The Ottoman Army of the Greek War of Independence
(For the Principles of War wargame rules)
After completing a Greek army for the War of Independence (1821-29) I turned to the formation of the opposing Ottoman army. From my initial reading I had assumed that large numbers of my Napoleonic Ottoman army could be used with some additional Albanian irregulars. I was therefore a little surprised when turning to the Principles of War (PoW army) lists to find an almost totally regular army.
All army lists are inevitably compromises between the wide time scale and variety of troops available in most states. This is particularly true of the Ottoman Empire in the 1820’s, a period of considerable change. The army list which covers 1820 to 1850 is therefore a reasonable portrayal of an Istanbul based force later in that period. However, it is not representative of the Ottoman forces fighting mainly in (what is today) central Greece during the war of independence.
The beginning of the 19th century had seen several attempts to modernise the Ottoman army and in particular the Janissary corps. The Nizam-i Cedit and then the Segban-i Cedit both foundered on Janissary revolts against the introduction of western ideas. Sultan Mahmut II (1808-39) shared many of the early reforming ideas but he wisely bided his time. In the Ottoman province of Egypt, Muhammad Ali using European officers created a western style army called the Nizamiye, or “ordered” army. This army performed well in Arabia, Syria, Anatolia as well as in Greece, which further encouraged Mahmut along the path of reform.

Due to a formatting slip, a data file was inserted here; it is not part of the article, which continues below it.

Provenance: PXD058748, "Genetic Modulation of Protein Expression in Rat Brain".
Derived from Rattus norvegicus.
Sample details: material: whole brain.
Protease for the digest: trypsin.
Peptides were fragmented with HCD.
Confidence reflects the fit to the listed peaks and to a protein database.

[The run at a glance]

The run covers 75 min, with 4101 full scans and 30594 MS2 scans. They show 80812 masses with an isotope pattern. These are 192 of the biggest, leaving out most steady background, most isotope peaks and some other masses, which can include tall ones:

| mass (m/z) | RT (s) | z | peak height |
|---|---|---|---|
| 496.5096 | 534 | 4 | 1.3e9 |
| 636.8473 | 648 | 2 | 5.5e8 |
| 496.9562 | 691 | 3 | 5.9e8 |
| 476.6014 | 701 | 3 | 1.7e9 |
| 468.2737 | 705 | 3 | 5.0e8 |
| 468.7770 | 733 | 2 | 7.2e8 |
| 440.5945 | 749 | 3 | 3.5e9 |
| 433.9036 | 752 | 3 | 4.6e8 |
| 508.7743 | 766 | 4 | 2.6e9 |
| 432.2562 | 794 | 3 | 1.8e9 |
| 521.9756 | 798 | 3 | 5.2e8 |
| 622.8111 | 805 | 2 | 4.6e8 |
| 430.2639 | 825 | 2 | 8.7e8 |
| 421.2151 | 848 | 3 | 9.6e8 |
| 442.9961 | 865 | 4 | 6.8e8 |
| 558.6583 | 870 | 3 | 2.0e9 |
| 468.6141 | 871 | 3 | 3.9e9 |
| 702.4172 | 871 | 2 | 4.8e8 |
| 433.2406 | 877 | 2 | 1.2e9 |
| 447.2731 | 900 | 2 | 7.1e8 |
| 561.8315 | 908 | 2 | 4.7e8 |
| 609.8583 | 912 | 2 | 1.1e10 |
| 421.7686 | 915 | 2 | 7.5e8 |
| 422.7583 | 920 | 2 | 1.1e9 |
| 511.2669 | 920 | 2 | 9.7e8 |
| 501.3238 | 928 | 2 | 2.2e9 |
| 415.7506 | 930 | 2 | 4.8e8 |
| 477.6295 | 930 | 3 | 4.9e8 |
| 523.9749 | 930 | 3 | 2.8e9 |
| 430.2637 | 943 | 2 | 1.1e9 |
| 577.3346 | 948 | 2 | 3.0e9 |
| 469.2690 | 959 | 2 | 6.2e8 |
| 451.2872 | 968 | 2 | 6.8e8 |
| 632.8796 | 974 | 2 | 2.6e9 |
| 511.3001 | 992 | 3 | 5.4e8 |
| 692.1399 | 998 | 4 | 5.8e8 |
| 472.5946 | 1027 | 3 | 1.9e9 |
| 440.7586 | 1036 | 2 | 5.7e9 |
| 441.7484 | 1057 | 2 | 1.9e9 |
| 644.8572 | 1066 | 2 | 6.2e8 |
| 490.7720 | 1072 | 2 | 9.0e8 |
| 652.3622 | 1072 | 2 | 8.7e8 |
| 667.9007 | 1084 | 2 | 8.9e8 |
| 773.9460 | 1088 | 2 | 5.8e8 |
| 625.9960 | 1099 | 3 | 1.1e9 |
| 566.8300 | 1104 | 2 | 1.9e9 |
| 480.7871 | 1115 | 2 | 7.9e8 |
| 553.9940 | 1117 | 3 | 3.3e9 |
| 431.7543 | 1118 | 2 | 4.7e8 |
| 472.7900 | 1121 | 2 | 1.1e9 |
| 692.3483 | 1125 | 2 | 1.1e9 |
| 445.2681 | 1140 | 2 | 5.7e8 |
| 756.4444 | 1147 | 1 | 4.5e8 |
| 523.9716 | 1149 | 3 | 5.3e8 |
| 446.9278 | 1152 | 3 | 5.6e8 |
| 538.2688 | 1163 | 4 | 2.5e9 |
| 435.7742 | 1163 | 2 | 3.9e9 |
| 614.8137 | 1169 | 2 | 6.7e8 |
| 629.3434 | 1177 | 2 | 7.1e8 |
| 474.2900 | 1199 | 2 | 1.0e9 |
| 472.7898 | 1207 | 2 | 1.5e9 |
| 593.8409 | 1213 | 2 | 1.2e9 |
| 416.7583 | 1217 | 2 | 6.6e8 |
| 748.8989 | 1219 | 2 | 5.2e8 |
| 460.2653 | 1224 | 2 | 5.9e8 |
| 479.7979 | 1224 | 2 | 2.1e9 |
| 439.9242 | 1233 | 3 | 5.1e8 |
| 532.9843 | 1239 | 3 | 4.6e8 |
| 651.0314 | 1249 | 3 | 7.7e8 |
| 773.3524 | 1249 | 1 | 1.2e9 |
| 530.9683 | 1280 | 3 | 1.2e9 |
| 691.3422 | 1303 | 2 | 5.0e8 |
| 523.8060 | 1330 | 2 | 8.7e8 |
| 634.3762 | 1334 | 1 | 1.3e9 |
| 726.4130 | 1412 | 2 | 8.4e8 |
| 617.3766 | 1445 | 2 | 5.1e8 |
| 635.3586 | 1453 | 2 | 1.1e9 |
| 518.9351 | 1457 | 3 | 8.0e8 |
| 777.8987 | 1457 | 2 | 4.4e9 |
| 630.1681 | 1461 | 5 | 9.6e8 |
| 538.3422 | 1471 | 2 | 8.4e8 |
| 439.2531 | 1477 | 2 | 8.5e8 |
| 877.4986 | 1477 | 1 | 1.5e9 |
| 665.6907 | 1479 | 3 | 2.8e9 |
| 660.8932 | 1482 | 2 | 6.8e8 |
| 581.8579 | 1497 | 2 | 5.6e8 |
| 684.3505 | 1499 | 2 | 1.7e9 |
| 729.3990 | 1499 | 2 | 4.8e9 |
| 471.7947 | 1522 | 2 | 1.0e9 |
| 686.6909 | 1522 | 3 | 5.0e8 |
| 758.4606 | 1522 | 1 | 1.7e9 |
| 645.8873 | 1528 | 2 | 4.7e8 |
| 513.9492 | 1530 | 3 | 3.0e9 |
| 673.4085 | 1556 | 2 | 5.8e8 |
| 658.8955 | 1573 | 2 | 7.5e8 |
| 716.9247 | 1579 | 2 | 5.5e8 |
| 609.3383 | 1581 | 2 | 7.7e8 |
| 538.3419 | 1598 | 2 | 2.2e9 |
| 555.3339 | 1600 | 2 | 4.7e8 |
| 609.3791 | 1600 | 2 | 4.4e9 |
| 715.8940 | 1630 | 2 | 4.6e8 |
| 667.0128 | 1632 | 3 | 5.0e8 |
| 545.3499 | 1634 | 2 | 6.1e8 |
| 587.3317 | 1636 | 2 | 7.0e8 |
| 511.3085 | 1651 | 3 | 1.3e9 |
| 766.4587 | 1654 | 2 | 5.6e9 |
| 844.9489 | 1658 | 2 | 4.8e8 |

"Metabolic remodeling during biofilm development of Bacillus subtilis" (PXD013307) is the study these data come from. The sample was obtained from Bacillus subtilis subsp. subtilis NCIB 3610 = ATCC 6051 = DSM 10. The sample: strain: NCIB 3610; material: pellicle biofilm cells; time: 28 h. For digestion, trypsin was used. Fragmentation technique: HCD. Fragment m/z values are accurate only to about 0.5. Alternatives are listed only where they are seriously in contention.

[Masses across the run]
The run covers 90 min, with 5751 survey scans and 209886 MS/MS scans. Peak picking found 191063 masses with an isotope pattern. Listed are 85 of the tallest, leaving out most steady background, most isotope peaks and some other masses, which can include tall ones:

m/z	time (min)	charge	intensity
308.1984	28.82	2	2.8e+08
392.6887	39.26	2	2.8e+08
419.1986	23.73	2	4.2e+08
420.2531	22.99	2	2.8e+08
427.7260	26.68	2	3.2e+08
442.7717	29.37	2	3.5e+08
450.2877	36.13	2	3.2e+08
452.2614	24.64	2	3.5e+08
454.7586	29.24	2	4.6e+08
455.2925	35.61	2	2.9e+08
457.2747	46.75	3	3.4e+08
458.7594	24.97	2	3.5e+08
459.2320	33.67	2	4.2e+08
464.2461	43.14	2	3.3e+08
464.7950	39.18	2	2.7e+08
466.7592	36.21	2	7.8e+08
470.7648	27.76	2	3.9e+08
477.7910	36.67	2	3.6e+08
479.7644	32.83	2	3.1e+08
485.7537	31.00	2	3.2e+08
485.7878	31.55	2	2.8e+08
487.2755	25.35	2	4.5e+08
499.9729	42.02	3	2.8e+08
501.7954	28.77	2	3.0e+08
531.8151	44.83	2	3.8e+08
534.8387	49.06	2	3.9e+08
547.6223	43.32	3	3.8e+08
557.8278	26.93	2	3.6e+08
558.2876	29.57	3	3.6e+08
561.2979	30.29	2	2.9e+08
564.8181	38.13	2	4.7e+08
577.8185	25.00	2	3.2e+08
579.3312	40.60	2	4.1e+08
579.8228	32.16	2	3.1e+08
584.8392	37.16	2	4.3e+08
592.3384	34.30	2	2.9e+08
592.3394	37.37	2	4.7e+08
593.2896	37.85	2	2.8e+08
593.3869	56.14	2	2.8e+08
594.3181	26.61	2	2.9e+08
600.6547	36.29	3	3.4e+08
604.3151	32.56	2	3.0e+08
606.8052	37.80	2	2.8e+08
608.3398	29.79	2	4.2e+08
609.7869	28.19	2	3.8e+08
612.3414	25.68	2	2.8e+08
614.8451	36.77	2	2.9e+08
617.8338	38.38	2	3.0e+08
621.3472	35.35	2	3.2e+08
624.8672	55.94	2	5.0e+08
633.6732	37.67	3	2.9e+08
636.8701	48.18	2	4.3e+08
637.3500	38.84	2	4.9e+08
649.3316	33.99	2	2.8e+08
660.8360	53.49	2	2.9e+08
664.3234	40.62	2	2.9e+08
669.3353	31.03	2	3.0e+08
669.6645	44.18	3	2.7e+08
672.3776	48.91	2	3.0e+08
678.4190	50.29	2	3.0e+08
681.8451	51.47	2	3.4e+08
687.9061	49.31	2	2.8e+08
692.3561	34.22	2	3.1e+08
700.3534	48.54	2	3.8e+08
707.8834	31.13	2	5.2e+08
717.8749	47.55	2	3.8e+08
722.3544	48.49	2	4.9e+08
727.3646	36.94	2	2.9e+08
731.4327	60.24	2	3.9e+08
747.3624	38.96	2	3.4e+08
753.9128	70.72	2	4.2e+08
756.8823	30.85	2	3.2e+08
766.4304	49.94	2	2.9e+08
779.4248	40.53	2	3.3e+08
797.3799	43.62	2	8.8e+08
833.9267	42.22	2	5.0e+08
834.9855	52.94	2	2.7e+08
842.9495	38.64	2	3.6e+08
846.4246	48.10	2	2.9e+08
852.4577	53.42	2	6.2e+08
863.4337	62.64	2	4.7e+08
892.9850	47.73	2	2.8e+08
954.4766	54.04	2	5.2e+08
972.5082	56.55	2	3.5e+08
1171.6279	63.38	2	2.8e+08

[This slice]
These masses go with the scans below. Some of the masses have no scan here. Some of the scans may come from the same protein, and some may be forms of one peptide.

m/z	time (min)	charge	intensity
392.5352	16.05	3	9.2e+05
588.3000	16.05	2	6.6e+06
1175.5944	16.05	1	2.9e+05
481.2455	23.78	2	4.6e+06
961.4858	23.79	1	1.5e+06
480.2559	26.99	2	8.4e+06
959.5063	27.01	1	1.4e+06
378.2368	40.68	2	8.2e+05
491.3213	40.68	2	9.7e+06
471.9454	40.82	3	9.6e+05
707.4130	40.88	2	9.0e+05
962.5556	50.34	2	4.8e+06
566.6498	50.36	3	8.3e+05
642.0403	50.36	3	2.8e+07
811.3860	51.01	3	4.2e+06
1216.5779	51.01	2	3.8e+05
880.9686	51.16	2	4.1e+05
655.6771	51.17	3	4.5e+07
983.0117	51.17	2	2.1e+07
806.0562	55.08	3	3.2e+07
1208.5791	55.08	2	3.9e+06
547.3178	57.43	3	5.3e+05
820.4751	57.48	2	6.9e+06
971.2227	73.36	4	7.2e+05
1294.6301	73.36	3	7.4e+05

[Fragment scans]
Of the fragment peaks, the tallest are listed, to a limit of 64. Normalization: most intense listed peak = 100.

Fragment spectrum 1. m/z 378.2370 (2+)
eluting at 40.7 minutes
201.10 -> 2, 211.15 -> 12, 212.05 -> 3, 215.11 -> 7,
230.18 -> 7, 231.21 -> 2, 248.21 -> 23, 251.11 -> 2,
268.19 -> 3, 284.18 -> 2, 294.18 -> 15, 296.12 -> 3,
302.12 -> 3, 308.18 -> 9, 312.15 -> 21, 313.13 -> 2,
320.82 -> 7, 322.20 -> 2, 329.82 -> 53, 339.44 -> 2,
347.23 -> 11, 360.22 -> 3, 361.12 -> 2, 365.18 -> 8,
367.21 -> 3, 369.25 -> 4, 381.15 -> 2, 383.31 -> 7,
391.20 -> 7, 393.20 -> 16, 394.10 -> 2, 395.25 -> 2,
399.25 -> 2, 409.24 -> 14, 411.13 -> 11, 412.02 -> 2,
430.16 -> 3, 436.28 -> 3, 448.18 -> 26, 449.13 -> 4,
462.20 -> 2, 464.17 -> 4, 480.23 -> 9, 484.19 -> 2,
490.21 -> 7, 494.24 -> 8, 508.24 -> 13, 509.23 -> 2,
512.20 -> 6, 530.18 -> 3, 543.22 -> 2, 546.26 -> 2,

The culmination of his planning was the destruction of the Janissaries (and associated corps) in 1826, known as the Auspicious Event. The new army (Mansure) had regiments and battalions on western lines and quickly expanded to the provinces, with officers appointed by the commander (Serasker) in Istanbul. Cavalry, artillery and supply units were organised in 1827 replacing the old corps. However, this still left the largest elements of the old armies, the feudal and irregular forces. In principle these groups were organised into the Mansure by decree in February 1828. Feudal cavalry was organised into battalions with fief holders becoming officers and the irregular Yoruks were organised into four battalions.
A new army could not be created overnight. There was the inevitable resistance to change and new officers could not be trained quickly enough. By the start of the Russo-Turkish War of 1828 the army had some 60,000 infantry and artillery with an additional 20,000 cavalry and 97,000 traditional irregulars. Their inadequate training resulted in complete defeat by the summer of 1829 and the subsequent establishment of a small Greek state.
After this war and the subsequent First Egyptian War 1831-33, Mahmut continued the creation of a centralised state. Although it was not until 1838 that all fighting corps were incorporated into the Mansure. In 1834 a major step was taken with the establishment of the Redif militia battalions in every province, totalling 120 battalions in 1836. The 1830’s also brought an influx of foreign advisers and centralised uniform and weapon manufacturing. After Mahmut’s death in 1839 reform continued during what is known as the Tanzimat era to create the basis for a modern state.